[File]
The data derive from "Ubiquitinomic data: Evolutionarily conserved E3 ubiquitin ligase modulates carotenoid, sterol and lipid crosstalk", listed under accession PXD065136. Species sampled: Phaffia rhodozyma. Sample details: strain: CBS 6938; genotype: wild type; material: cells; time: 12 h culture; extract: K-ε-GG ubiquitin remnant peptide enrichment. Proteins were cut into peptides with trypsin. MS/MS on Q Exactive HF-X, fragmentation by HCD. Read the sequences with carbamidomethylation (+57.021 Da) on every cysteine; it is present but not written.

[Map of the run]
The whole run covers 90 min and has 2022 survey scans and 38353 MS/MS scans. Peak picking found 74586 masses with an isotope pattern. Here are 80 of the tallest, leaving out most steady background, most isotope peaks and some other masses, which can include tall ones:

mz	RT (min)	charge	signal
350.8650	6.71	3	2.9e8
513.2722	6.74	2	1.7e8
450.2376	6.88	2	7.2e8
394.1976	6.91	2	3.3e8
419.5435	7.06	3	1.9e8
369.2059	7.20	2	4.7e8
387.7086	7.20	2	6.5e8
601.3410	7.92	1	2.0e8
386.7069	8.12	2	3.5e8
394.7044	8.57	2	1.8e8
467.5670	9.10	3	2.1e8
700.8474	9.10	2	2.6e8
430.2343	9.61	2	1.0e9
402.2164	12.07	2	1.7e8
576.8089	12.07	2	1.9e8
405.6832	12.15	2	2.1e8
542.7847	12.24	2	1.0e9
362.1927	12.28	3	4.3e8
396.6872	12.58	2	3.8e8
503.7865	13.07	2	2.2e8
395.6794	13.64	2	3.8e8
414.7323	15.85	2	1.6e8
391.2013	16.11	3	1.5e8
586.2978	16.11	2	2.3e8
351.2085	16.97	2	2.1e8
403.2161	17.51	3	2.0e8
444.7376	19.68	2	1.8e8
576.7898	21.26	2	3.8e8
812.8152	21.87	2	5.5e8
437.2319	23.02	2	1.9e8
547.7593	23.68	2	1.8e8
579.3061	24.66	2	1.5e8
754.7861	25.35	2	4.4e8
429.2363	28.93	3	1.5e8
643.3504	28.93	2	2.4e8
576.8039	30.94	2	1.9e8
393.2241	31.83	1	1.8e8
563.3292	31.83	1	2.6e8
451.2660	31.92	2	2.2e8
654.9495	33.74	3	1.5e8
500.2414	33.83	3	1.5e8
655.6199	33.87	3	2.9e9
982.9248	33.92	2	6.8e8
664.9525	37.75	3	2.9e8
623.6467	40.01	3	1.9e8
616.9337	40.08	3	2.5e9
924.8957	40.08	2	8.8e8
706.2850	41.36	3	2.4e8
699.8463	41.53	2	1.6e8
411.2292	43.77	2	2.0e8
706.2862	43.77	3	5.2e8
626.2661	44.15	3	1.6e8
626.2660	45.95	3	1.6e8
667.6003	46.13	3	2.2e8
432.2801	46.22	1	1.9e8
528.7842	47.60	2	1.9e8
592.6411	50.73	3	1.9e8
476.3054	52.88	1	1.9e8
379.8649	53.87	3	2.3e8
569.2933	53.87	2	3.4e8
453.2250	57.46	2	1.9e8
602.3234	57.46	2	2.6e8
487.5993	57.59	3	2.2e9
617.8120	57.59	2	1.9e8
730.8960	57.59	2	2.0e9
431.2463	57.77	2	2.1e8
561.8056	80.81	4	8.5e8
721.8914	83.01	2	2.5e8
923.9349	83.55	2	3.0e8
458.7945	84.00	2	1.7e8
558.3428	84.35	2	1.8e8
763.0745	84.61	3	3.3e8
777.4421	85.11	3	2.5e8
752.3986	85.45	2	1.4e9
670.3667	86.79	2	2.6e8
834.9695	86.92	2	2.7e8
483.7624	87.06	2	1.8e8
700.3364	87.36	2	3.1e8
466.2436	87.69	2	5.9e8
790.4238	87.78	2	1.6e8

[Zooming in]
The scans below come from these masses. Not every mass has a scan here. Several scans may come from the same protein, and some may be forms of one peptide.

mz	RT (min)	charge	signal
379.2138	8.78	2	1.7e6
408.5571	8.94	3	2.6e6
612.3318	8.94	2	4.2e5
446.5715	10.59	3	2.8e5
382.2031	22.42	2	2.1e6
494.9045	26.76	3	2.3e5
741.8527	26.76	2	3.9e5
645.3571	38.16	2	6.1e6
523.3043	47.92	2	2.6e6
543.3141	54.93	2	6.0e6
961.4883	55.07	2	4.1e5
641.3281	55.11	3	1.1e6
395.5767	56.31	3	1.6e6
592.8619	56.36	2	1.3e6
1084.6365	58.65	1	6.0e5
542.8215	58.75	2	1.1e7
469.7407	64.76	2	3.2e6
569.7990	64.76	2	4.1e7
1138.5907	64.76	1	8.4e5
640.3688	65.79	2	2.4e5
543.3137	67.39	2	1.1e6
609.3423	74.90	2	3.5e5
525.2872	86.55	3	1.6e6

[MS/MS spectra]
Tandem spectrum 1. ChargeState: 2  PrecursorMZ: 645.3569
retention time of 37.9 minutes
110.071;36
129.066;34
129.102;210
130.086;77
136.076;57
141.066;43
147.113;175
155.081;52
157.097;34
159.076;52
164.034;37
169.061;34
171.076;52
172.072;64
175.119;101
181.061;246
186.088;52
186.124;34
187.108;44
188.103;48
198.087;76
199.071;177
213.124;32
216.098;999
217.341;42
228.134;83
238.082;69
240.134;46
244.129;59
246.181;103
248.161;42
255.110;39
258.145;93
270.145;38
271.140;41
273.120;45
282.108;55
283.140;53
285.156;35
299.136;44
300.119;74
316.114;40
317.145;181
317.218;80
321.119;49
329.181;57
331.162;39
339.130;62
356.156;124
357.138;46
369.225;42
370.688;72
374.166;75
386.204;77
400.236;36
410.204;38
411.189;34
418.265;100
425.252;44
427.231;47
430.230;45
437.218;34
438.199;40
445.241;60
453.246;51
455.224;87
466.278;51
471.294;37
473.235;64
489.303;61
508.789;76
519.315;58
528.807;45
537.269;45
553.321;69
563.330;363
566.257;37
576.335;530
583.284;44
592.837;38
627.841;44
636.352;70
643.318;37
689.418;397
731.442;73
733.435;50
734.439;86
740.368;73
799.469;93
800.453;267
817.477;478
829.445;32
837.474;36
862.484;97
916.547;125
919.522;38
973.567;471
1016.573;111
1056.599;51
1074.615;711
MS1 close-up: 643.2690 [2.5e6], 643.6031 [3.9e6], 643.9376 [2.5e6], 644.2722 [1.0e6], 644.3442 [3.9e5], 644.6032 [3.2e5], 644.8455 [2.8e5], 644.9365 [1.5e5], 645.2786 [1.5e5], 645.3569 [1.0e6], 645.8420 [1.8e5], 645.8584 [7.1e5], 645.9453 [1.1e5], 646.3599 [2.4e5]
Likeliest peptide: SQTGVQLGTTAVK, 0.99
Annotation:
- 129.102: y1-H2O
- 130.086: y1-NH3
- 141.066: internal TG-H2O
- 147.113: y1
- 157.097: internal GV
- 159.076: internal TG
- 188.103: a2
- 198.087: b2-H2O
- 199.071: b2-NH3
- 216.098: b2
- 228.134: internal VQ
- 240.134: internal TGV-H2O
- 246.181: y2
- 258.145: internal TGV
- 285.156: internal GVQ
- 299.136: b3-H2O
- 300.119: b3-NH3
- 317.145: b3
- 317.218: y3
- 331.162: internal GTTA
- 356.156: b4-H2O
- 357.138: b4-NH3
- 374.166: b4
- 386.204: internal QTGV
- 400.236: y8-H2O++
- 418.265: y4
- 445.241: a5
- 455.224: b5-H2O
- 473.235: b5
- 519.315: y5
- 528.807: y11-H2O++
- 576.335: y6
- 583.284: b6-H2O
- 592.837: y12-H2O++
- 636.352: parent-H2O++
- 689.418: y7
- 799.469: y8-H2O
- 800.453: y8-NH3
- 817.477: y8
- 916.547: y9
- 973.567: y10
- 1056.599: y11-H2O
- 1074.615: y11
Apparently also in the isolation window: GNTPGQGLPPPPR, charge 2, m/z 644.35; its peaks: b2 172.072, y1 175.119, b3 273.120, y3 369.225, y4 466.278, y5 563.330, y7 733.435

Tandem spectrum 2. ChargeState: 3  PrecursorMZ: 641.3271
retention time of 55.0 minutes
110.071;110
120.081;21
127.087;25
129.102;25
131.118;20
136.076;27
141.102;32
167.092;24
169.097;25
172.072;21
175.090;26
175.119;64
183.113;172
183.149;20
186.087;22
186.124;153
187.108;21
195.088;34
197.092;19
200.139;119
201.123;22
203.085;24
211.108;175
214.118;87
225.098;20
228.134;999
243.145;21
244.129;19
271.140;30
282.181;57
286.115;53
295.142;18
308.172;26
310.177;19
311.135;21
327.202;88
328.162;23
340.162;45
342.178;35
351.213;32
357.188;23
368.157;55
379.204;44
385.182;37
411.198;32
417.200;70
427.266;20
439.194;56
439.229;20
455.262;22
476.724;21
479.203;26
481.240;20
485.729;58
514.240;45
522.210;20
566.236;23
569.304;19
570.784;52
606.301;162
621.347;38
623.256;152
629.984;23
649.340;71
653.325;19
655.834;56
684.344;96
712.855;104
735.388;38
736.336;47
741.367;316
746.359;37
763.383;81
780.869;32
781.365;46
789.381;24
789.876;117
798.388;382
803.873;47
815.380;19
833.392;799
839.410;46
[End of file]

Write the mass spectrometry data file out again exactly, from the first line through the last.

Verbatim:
The data derive from "Ubiquitinomic data: Evolutionarily conserved E3 ubiquitin ligase modulates carotenoid, sterol and lipid crosstalk", listed under accession PXD065136. Species sampled: Phaffia rhodozyma. Sample details: strain: CBS 6938; genotype: wild type; material: cells; time: 12 h culture; extract: K-ε-GG ubiquitin remnant peptide enrichment. Proteins were cut into peptides with trypsin. MS/MS on Q Exactive HF-X, fragmentation by HCD. Read the sequences with carbamidomethylation (+57.021 Da) on every cysteine; it is present but not written.

[Map of the run]
The whole run covers 90 min and has 2022 survey scans and 38353 MS/MS scans. Peak picking found 74586 masses with an isotope pattern. Here are 80 of the tallest, leaving out most steady background, most isotope peaks and some other masses, which can include tall ones:

mz	RT (min)	charge	signal
350.8650	6.71	3	2.9e8
513.2722	6.74	2	1.7e8
450.2376	6.88	2	7.2e8
394.1976	6.91	2	3.3e8
419.5435	7.06	3	1.9e8
369.2059	7.20	2	4.7e8
387.7086	7.20	2	6.5e8
601.3410	7.92	1	2.0e8
386.7069	8.12	2	3.5e8
394.7044	8.57	2	1.8e8
467.5670	9.10	3	2.1e8
700.8474	9.10	2	2.6e8
430.2343	9.61	2	1.0e9
402.2164	12.07	2	1.7e8
576.8089	12.07	2	1.9e8
405.6832	12.15	2	2.1e8
542.7847	12.24	2	1.0e9
362.1927	12.28	3	4.3e8
396.6872	12.58	2	3.8e8
503.7865	13.07	2	2.2e8
395.6794	13.64	2	3.8e8
414.7323	15.85	2	1.6e8
391.2013	16.11	3	1.5e8
586.2978	16.11	2	2.3e8
351.2085	16.97	2	2.1e8
403.2161	17.51	3	2.0e8
444.7376	19.68	2	1.8e8
576.7898	21.26	2	3.8e8
812.8152	21.87	2	5.5e8
437.2319	23.02	2	1.9e8
547.7593	23.68	2	1.8e8
579.3061	24.66	2	1.5e8
754.7861	25.35	2	4.4e8
429.2363	28.93	3	1.5e8
643.3504	28.93	2	2.4e8
576.8039	30.94	2	1.9e8
393.2241	31.83	1	1.8e8
563.3292	31.83	1	2.6e8
451.2660	31.92	2	2.2e8
654.9495	33.74	3	1.5e8
500.2414	33.83	3	1.5e8
655.6199	33.87	3	2.9e9
982.9248	33.92	2	6.8e8
664.9525	37.75	3	2.9e8
623.6467	40.01	3	1.9e8
616.9337	40.08	3	2.5e9
924.8957	40.08	2	8.8e8
706.2850	41.36	3	2.4e8
699.8463	41.53	2	1.6e8
411.2292	43.77	2	2.0e8
706.2862	43.77	3	5.2e8
626.2661	44.15	3	1.6e8
626.2660	45.95	3	1.6e8
667.6003	46.13	3	2.2e8
432.2801	46.22	1	1.9e8
528.7842	47.60	2	1.9e8
592.6411	50.73	3	1.9e8
476.3054	52.88	1	1.9e8
379.8649	53.87	3	2.3e8
569.2933	53.87	2	3.4e8
453.2250	57.46	2	1.9e8
602.3234	57.46	2	2.6e8
487.5993	57.59	3	2.2e9
617.8120	57.59	2	1.9e8
730.8960	57.59	2	2.0e9
431.2463	57.77	2	2.1e8
561.8056	80.81	4	8.5e8
721.8914	83.01	2	2.5e8
923.9349	83.55	2	3.0e8
458.7945	84.00	2	1.7e8
558.3428	84.35	2	1.8e8
763.0745	84.61	3	3.3e8
777.4421	85.11	3	2.5e8
752.3986	85.45	2	1.4e9
670.3667	86.79	2	2.6e8
834.9695	86.92	2	2.7e8
483.7624	87.06	2	1.8e8
700.3364	87.36	2	3.1e8
466.2436	87.69	2	5.9e8
790.4238	87.78	2	1.6e8

[Zooming in]
The scans below come from these masses. Not every mass has a scan here. Several scans may come from the same protein, and some may be forms of one peptide.

mz	RT (min)	charge	signal
379.2138	8.78	2	1.7e6
408.5571	8.94	3	2.6e6
612.3318	8.94	2	4.2e5
446.5715	10.59	3	2.8e5
382.2031	22.42	2	2.1e6
494.9045	26.76	3	2.3e5
741.8527	26.76	2	3.9e5
645.3571	38.16	2	6.1e6
523.3043	47.92	2	2.6e6
543.3141	54.93	2	6.0e6
961.4883	55.07	2	4.1e5
641.3281	55.11	3	1.1e6
395.5767	56.31	3	1.6e6
592.8619	56.36	2	1.3e6
1084.6365	58.65	1	6.0e5
542.8215	58.75	2	1.1e7
469.7407	64.76	2	3.2e6
569.7990	64.76	2	4.1e7
1138.5907	64.76	1	8.4e5
640.3688	65.79	2	2.4e5
543.3137	67.39	2	1.1e6
609.3423	74.90	2	3.5e5
525.2872	86.55	3	1.6e6

[MS/MS spectra]
Tandem spectrum 1. ChargeState: 2  PrecursorMZ: 645.3569
retention time of 37.9 minutes
110.071;36
129.066;34
129.102;210
130.086;77
136.076;57
141.066;43
147.113;175
155.081;52
157.097;34
159.076;52
164.034;37
169.061;34
171.076;52
172.072;64
175.119;101
181.061;246
186.088;52
186.124;34
187.108;44
188.103;48
198.087;76
199.071;177
213.124;32
216.098;999
217.341;42
228.134;83
238.082;69
240.134;46
244.129;59
246.181;103
248.161;42
255.110;39
258.145;93
270.145;38
271.140;41
273.120;45
282.108;55
283.140;53
285.156;35
299.136;44
300.119;74
316.114;40
317.145;181
317.218;80
321.119;49
329.181;57
331.162;39
339.130;62
356.156;124
357.138;46
369.225;42
370.688;72
374.166;75
386.204;77
400.236;36
410.204;38
411.189;34
418.265;100
425.252;44
427.231;47
430.230;45
437.218;34
438.199;40
445.241;60
453.246;51
455.224;87
466.278;51
471.294;37
473.235;64
489.303;61
508.789;76
519.315;58
528.807;45
537.269;45
553.321;69
563.330;363
566.257;37
576.335;530
583.284;44
592.837;38
627.841;44
636.352;70
643.318;37
689.418;397
731.442;73
733.435;50
734.439;86
740.368;73
799.469;93
800.453;267
817.477;478
829.445;32
837.474;36
862.484;97
916.547;125
919.522;38
973.567;471
1016.573;111
1056.599;51
1074.615;711
MS1 close-up: 643.2690 [2.5e6], 643.6031 [3.9e6], 643.9376 [2.5e6], 644.2722 [1.0e6], 644.3442 [3.9e5], 644.6032 [3.2e5], 644.8455 [2.8e5], 644.9365 [1.5e5], 645.2786 [1.5e5], 645.3569 [1.0e6], 645.8420 [1.8e5], 645.8584 [7.1e5], 645.9453 [1.1e5], 646.3599 [2.4e5]
Likeliest peptide: SQTGVQLGTTAVK, 0.99
Annotation:
- 129.102: y1-H2O
- 130.086: y1-NH3
- 141.066: internal TG-H2O
- 147.113: y1
- 157.097: internal GV
- 159.076: internal TG
- 188.103: a2
- 198.087: b2-H2O
- 199.071: b2-NH3
- 216.098: b2
- 228.134: internal VQ
- 240.134: internal TGV-H2O
- 246.181: y2
- 258.145: internal TGV
- 285.156: internal GVQ
- 299.136: b3-H2O
- 300.119: b3-NH3
- 317.145: b3
- 317.218: y3
- 331.162: internal GTTA
- 356.156: b4-H2O
- 357.138: b4-NH3
- 374.166: b4
- 386.204: internal QTGV
- 400.236: y8-H2O++
- 418.265: y4
- 445.241: a5
- 455.224: b5-H2O
- 473.235: b5
- 519.315: y5
- 528.807: y11-H2O++
- 576.335: y6
- 583.284: b6-H2O
- 592.837: y12-H2O++
- 636.352: parent-H2O++
- 689.418: y7
- 799.469: y8-H2O
- 800.453: y8-NH3
- 817.477: y8
- 916.547: y9
- 973.567: y10
- 1056.599: y11-H2O
- 1074.615: y11
Apparently also in the isolation window: GNTPGQGLPPPPR, charge 2, m/z 644.35; its peaks: b2 172.072, y1 175.119, b3 273.120, y3 369.225, y4 466.278, y5 563.330, y7 733.435

Tandem spectrum 2. ChargeState: 3  PrecursorMZ: 641.3271
retention time of 55.0 minutes
110.071;110
120.081;21
127.087;25
129.102;25
131.118;20
136.076;27
141.102;32
167.092;24
169.097;25
172.072;21
175.090;26
175.119;64
183.113;172
183.149;20
186.087;22
186.124;153
187.108;21
195.088;34
197.092;19
200.139;119
201.123;22
203.085;24
211.108;175
214.118;87
225.098;20
228.134;999
243.145;21
244.129;19
271.140;30
282.181;57
286.115;53
295.142;18
308.172;26
310.177;19
311.135;21
327.202;88
328.162;23
340.162;45
342.178;35
351.213;32
357.188;23
368.157;55
379.204;44
385.182;37
411.198;32
417.200;70
427.266;20
439.194;56
439.229;20
455.262;22
476.724;21
479.203;26
481.240;20
485.729;58
514.240;45
522.210;20
566.236;23
569.304;19
570.784;52
606.301;162
621.347;38
623.256;152
629.984;23
649.340;71
653.325;19
655.834;56
684.344;96
712.855;104
735.388;38
736.336;47
741.367;316
746.359;37
763.383;81
780.869;32
781.365;46
789.381;24
789.876;117
798.388;382
803.873;47
815.380;19
833.392;799
839.410;46